“The Weight Loss Counter Revolution” Book Gives You The Tools for Weight Loss

Estimated read time: 2 minutes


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weight loss revolution bookAs the lives of many Americans have turned more and more sedentary, our waistlines have grown.

Many reasons account for this – including eating as much as previous generations that were more physically active than we are now. (Think working in the field, outside and no cubicle nation.)

This is a serious problem for the people gaining the weight, their employers (think healthcare cost) and also people sitting next to each other on airplanes – among other issues.

The book “The Weight Loss Counter
Revolution” written Dr. Daniel Grove, M.D., walks us through the many reasons why people have gained weight, what a healthy weight is and how to start losing it again.

In a nutshell: We gain weight when we take in more calories than we burn. The book describes how meals have gotten bigger and bigger and how people usually underestimate how many calories they’ve consumed.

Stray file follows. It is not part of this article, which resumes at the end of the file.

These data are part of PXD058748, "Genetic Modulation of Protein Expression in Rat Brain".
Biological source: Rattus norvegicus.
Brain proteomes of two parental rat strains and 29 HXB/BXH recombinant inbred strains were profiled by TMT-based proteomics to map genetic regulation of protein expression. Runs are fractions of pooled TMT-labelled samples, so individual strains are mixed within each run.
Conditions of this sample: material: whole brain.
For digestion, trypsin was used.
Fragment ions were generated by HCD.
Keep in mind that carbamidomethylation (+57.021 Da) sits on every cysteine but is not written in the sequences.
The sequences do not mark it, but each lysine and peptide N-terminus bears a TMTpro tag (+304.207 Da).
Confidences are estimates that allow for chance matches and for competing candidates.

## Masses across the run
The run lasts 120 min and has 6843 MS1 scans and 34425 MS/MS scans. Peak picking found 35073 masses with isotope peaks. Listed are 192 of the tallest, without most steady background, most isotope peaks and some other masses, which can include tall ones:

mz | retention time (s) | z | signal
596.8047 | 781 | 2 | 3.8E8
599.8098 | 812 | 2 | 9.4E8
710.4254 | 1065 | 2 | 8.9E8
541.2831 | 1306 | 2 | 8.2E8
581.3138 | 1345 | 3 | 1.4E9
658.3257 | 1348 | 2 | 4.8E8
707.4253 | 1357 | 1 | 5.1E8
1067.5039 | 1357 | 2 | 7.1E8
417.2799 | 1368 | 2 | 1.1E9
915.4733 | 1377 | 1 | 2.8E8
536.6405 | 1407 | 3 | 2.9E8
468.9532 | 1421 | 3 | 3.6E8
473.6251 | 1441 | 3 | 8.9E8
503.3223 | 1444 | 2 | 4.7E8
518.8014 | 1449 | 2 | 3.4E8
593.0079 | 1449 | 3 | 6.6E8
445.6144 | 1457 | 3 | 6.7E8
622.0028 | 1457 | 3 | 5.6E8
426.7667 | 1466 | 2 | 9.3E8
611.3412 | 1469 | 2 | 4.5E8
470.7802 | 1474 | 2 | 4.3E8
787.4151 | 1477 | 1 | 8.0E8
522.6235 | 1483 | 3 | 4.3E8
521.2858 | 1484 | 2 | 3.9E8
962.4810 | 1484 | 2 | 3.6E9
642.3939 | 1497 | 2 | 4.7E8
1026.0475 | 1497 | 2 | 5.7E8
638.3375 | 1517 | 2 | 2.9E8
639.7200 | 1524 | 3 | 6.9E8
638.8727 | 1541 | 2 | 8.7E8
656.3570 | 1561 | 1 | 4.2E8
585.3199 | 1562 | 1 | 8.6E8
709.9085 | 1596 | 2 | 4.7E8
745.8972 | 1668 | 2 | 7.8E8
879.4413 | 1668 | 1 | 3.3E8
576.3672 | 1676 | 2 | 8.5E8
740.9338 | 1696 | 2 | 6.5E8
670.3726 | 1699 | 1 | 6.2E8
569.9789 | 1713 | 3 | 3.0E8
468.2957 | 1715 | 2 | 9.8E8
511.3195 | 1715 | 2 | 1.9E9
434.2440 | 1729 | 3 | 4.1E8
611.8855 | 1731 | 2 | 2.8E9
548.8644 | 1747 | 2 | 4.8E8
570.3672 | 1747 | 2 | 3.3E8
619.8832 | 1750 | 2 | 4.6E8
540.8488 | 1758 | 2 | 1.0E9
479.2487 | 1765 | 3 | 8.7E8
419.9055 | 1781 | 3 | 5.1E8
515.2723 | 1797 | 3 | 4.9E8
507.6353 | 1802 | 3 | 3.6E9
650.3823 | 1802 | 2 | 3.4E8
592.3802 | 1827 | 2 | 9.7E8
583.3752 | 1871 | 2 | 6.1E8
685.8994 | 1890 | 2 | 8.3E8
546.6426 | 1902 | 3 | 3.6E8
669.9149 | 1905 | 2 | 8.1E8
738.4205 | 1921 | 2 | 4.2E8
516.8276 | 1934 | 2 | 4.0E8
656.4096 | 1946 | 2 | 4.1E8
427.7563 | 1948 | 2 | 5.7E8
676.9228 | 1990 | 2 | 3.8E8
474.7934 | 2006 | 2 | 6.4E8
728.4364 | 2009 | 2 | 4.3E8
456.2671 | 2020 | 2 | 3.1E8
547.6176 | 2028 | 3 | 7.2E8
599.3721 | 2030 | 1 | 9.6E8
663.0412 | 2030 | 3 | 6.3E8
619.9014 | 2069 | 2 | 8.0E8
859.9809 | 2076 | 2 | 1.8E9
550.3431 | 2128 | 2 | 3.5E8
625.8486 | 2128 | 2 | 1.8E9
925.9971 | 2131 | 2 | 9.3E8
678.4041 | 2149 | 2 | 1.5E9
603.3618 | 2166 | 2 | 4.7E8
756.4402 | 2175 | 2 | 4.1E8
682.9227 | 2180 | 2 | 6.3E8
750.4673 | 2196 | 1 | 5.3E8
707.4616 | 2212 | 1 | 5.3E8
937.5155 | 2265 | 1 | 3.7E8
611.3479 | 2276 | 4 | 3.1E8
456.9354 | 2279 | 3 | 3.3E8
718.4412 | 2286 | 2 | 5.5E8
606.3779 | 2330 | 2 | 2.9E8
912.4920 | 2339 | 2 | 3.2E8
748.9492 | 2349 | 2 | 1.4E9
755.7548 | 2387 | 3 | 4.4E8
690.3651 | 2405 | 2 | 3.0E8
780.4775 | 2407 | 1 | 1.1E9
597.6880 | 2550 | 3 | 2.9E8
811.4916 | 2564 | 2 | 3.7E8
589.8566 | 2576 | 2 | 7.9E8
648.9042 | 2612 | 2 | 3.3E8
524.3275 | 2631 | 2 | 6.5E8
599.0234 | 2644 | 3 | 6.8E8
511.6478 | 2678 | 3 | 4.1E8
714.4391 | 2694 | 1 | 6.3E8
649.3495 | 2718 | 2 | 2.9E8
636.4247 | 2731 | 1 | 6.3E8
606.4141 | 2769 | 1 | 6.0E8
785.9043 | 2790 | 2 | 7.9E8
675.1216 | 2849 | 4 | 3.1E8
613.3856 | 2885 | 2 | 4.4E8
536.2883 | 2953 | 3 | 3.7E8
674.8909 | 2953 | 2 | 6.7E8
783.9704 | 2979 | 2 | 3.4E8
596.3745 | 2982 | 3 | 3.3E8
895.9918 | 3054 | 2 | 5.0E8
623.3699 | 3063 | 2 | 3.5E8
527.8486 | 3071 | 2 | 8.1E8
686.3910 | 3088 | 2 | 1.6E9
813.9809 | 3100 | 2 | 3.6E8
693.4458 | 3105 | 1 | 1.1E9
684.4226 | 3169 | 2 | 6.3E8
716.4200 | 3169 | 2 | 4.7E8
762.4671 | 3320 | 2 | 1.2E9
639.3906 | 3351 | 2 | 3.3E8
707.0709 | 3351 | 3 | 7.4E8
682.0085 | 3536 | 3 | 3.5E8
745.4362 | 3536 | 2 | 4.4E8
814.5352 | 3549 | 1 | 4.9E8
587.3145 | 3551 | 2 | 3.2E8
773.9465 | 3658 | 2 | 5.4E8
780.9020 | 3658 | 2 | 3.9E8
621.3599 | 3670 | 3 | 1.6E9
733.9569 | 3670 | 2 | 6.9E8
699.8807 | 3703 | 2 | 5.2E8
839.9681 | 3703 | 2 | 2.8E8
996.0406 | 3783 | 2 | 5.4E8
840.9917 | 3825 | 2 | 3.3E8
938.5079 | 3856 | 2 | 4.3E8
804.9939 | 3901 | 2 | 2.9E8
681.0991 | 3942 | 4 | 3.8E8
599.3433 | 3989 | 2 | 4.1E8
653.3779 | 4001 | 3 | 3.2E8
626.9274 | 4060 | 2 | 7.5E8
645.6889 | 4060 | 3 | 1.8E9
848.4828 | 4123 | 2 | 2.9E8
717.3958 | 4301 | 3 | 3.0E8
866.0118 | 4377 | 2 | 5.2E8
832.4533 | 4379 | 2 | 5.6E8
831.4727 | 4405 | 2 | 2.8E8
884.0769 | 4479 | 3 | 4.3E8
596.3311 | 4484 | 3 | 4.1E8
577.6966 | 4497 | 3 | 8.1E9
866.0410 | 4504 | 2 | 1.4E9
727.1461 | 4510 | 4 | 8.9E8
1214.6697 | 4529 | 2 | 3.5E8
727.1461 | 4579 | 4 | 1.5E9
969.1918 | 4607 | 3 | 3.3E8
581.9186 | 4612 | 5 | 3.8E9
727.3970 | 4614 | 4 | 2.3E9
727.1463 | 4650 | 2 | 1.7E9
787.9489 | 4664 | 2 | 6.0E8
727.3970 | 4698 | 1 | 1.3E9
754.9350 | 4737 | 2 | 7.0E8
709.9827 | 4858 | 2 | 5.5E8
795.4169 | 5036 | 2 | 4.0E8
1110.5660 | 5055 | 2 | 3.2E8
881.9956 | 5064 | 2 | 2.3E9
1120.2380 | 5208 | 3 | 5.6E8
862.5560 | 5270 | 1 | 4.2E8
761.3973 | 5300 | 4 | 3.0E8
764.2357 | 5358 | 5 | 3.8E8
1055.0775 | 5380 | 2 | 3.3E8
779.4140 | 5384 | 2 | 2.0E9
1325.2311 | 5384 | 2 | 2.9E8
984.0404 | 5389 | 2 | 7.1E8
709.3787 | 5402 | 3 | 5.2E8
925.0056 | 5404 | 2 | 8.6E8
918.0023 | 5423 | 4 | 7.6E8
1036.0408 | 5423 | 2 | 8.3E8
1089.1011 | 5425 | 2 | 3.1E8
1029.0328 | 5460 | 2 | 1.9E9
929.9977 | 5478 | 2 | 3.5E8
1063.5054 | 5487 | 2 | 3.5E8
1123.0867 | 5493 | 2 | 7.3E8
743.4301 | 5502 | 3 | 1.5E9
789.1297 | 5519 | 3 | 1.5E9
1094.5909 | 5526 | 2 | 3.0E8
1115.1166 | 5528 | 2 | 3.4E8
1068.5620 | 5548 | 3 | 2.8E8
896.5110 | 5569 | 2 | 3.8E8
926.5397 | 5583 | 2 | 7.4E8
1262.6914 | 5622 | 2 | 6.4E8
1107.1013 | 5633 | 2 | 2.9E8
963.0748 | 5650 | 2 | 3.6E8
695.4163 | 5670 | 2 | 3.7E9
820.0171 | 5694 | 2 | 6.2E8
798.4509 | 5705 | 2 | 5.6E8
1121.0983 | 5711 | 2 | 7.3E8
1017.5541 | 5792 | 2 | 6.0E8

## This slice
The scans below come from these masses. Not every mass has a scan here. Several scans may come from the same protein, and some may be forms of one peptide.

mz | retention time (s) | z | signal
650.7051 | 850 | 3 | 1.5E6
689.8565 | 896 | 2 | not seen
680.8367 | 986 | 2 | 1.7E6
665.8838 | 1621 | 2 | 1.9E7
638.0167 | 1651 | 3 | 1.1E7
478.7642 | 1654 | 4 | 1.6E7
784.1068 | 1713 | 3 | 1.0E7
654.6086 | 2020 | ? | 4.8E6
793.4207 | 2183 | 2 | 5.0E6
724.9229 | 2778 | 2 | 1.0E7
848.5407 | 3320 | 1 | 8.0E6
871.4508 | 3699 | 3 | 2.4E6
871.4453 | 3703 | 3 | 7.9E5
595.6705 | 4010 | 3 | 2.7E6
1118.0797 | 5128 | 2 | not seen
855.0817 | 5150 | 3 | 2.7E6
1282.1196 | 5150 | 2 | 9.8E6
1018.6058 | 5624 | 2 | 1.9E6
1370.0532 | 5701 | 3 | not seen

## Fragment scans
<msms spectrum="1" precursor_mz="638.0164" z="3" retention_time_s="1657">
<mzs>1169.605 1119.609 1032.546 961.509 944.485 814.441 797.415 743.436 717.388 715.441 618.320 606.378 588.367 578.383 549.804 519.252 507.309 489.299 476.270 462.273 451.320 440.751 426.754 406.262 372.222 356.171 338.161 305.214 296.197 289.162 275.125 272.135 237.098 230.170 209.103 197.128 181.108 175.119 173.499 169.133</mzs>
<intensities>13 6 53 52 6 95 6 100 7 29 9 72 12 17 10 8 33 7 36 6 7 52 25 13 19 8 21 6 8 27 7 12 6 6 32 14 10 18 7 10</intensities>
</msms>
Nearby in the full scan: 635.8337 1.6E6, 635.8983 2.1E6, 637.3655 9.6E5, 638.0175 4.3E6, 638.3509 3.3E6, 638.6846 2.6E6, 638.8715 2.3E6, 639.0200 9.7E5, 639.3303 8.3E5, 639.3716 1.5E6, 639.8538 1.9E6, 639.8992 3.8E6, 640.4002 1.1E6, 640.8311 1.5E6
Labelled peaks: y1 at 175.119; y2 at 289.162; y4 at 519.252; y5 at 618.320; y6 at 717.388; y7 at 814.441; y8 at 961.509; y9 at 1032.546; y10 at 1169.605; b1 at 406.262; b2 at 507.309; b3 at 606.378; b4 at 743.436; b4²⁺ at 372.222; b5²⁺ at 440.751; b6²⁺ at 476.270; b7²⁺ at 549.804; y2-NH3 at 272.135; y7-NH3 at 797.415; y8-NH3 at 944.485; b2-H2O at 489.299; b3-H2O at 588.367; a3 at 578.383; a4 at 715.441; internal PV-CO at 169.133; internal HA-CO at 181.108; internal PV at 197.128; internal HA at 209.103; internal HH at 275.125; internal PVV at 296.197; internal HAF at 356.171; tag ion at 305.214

Dr. Grove explains that there’s only one way to determine if your weight is healthy – look at your body mass index (BMI). Assigning a number takes the subjective guess work out of it.

So for me:

You may remember that I’ve lost over 100 pounds, can run a 7:30-mile pace for 9 miles, and go to the gym at least five times a week. But yet, I’m 20 pounds overweight according to my BMI.

When I have shared this with people they say: “Oh no. You are in great shape.” or “Where would that weight come from?”

Dr. Grove explains that this is a common response. I look less underweight than the person 40 pounds heavier than me. Similarly the 300-pound person isn’t as obese as the 400-pounder. That’s true, of course, but those people are still obese nonetheless.

After some disagreeing and doubting I’ve now made up my mind to lose those 20 pounds – which would get me to 205 pounds. (Stay tuned for updates.)

Dr. Grove explains why people overeat, simply eat too much and gain weight.

His stories are backed by medical studies, which he explains in relatively simple terms. He explains and disputes common myths – like “my genes make me fat.”

Overall, an informative, inspiring and educational read.

I would recommend this book to business owners and people who are open to losing weight – even if not convinced, yet, that they need to.